Henderson’s voting rights are restored. But, like thousands of other parolees, Tucker doesn’t expect that he’ll ever be eligible to go to the polls. Tucker, 57, doesn’t have an entire lifetime on parole hanging over him like his VOTE colleagues Gregory Finney and “Biggy” Johnston. But he will be on parole until he’s 80, eight years past the average life expectancy for a black man in America. “I’ll probably be dead before I have the right to vote,” says Tucker.

As a result, Tucker’s life mission has been to ensure that others can vote in his stead, he says.

A decade later, thanks largely to efforts by VOTE and another, newer, advocacy group called STAND With Dignity, more New Orleanians with felony records are voting, says Frank Palestina, who recently retired as district administrator of the probation and parole office for the New Orleans district and now works as the director of New Orleans Pretrial Services for the Vera Institute of Justice. Palestina saw an increase in voting-related requests during his last years of work there, especially before presidential elections. It was “routine and common” for probationers and parolees who had finished their terms to request closure letters that they could take to the Orleans Parish Registrar of Voters to prove their eligibility, says Palestina, who notes that the investigations were labor-intensive.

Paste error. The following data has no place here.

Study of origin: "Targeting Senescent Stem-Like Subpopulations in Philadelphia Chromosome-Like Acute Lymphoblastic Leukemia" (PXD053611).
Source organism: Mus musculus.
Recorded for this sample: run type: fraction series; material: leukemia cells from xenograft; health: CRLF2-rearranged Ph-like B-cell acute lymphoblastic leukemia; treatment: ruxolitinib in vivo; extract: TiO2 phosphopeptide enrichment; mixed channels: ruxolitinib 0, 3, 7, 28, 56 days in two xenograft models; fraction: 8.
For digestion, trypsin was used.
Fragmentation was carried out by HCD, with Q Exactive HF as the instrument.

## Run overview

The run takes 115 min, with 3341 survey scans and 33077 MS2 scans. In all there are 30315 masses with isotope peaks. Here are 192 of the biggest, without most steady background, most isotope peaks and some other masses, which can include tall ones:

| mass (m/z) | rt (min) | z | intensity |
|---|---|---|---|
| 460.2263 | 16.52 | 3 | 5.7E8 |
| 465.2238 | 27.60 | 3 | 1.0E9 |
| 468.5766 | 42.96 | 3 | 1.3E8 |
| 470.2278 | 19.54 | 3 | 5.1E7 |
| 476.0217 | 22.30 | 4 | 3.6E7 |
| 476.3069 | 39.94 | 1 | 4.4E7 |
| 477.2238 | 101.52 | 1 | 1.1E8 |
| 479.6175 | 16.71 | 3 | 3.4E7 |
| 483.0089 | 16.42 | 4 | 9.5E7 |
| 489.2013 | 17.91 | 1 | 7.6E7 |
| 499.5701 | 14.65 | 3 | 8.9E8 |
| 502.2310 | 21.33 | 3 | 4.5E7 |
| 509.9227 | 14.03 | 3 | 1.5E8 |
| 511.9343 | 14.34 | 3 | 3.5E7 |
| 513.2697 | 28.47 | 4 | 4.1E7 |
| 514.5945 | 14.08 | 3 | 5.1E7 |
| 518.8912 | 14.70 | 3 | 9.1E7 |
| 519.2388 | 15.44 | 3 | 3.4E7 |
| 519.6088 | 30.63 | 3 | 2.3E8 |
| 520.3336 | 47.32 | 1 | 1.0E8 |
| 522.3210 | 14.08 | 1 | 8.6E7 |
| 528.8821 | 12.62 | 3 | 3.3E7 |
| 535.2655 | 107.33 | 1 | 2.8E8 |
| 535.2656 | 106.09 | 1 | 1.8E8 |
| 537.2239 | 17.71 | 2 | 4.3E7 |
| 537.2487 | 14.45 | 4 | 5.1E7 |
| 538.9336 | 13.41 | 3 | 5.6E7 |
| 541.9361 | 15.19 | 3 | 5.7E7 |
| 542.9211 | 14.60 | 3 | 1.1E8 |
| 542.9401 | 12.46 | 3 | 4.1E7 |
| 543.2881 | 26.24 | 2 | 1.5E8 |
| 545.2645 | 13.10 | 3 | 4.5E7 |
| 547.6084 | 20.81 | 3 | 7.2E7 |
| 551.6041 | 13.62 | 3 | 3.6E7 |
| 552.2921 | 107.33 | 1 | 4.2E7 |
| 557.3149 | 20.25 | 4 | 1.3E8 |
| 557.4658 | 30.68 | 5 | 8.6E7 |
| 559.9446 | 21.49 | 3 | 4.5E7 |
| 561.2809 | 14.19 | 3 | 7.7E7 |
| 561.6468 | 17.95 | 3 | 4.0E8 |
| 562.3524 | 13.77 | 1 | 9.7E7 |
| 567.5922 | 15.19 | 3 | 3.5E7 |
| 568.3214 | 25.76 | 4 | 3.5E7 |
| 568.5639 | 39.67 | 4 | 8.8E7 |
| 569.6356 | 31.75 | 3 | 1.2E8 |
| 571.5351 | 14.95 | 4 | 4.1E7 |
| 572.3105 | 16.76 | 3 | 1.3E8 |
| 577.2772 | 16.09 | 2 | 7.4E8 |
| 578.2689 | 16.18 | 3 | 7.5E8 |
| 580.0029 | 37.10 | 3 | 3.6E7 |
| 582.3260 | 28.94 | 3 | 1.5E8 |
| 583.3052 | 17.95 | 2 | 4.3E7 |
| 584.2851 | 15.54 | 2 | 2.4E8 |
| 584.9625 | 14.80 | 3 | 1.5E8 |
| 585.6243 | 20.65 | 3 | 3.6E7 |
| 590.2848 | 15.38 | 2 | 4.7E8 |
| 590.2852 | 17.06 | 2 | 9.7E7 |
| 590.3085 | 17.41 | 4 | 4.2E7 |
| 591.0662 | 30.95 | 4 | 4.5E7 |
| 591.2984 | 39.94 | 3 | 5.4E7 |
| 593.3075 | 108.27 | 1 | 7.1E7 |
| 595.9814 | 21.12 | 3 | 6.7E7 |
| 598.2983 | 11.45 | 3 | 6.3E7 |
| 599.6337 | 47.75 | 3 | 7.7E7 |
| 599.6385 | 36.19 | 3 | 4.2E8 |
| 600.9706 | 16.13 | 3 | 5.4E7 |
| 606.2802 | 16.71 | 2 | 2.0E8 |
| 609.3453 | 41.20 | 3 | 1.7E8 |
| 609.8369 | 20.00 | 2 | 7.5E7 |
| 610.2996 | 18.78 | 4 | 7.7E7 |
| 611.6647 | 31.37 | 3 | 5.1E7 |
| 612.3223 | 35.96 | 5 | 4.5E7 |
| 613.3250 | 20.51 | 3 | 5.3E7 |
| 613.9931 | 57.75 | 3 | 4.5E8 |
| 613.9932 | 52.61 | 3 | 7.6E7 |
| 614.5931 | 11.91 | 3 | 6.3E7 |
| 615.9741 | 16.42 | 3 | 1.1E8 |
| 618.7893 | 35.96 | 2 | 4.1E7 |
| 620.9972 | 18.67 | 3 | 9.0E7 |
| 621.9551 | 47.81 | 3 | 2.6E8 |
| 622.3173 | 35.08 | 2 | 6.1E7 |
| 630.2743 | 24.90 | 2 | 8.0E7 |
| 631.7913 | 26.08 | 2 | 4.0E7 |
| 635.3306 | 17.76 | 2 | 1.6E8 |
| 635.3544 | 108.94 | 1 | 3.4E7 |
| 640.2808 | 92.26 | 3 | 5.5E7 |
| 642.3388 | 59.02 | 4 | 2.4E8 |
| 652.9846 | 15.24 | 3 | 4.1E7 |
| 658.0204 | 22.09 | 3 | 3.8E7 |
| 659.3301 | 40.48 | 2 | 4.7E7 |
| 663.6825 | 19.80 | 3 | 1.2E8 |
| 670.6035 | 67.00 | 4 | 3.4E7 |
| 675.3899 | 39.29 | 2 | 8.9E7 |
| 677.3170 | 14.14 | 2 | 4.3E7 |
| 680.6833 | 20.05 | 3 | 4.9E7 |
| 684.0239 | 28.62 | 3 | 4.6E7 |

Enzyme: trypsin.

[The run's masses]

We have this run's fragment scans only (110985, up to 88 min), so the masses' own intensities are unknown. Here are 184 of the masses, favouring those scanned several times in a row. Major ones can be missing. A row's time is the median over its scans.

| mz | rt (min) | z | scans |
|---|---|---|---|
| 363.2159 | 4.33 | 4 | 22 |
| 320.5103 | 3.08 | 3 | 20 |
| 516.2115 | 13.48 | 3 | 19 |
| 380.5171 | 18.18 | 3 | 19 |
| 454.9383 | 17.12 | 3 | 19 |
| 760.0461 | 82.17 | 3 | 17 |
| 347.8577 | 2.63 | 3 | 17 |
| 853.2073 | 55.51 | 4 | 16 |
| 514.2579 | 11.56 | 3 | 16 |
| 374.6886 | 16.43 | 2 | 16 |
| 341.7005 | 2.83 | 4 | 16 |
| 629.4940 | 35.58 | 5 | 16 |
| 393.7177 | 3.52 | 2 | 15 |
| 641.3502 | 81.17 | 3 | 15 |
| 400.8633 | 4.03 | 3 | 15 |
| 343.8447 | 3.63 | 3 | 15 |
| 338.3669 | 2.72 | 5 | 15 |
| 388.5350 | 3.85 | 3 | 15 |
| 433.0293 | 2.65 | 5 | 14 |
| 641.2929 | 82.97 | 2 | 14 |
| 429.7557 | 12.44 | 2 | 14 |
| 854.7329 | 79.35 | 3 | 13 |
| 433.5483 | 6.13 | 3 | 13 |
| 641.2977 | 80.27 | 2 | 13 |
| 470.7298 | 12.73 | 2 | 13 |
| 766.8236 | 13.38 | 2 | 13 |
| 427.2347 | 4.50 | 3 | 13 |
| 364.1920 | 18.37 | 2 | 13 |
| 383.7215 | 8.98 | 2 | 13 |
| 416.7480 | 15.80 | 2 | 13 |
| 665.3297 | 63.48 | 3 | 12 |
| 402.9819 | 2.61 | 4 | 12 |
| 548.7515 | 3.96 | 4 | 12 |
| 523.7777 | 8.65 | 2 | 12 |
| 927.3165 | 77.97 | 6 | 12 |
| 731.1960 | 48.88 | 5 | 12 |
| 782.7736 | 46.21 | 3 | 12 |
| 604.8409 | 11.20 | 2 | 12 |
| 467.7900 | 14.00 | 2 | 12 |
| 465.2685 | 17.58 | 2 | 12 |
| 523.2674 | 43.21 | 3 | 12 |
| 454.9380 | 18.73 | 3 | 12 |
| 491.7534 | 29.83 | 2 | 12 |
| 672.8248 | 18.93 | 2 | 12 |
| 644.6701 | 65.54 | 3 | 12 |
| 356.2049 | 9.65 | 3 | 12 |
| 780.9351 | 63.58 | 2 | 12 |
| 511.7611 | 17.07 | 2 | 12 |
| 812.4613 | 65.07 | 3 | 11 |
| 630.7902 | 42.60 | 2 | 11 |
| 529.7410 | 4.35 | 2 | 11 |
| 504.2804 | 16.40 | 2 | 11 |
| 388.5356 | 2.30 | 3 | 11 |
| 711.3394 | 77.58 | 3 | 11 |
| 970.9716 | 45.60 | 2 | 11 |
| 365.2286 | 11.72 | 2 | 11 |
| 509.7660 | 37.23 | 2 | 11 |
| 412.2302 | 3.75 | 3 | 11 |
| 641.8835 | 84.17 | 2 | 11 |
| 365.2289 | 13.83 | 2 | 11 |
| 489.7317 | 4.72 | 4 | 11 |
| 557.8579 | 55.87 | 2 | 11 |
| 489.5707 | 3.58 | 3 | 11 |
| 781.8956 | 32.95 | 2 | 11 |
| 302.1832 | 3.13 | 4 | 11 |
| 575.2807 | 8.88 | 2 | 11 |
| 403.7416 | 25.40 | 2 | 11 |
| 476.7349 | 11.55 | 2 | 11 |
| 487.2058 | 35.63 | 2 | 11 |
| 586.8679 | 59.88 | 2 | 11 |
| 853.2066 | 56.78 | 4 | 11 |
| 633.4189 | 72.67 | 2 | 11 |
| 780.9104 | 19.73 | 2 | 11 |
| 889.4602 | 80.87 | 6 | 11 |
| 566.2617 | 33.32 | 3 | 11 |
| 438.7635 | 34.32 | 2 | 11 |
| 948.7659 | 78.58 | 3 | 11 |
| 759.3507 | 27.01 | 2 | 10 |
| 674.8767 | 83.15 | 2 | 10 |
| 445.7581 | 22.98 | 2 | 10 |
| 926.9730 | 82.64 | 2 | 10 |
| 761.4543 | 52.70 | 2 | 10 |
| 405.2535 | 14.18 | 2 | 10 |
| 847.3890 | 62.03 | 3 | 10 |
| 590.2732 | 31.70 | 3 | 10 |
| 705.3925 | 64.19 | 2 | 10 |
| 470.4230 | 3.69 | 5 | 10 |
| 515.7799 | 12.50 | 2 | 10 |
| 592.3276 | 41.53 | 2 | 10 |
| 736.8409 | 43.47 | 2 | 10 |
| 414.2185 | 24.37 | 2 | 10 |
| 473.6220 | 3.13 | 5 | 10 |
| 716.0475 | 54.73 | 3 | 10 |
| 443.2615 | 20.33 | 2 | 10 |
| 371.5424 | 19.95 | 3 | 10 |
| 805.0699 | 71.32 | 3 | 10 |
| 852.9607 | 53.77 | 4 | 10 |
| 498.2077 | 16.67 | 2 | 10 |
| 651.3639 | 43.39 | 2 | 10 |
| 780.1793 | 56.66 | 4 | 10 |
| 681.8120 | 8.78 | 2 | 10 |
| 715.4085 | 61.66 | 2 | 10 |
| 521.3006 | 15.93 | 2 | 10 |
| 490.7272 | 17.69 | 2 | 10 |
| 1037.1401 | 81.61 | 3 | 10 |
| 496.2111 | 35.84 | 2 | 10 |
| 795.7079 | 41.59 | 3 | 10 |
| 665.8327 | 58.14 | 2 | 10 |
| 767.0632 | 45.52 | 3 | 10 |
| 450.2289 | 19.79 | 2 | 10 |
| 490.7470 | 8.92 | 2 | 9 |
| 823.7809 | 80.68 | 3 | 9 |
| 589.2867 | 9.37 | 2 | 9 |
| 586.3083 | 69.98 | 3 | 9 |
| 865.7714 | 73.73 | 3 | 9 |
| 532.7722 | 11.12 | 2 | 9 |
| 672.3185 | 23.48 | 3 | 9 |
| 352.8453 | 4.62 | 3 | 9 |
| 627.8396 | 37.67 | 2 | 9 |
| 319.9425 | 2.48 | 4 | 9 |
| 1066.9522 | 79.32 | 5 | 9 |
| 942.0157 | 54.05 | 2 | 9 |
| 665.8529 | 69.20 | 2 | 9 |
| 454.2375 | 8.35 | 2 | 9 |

A list of primary priorities is on display inside the VOTE headquarters.

“We couldn’t simply say that they finished a state sentence in 1997,” Palestina says. “Instead, we’d have to run the entire rap sheet, to make sure that they weren’t on probation in Mississippi and hadn’t picked up a new arrest anywhere. But we did it so that people could vote. Because defendants tell us that they want to vote.”

Over the next year, that number of new voters could grow even more dramatically. In July, Tucker, Henderson and other members of VOTE stood on the steps of New Orleans City Hall with a group of prominent civil liberties lawyers and announced a voting rights lawsuit against the state of Louisiana.

By poring through the notes of the 1973 Constitutional Convention that led to the current Louisiana Constitution, the plaintiffs had found evidence that the constitution’s authors meant to withhold the vote only from those imprisoned or, as the constitution’s authors wrote, “under an order of imprisonment.” But soon afterward, in 1976, plaintiffs argue, Louisiana lawmakers violated that constitution by passing a law barring felons from voting while on probation or parole.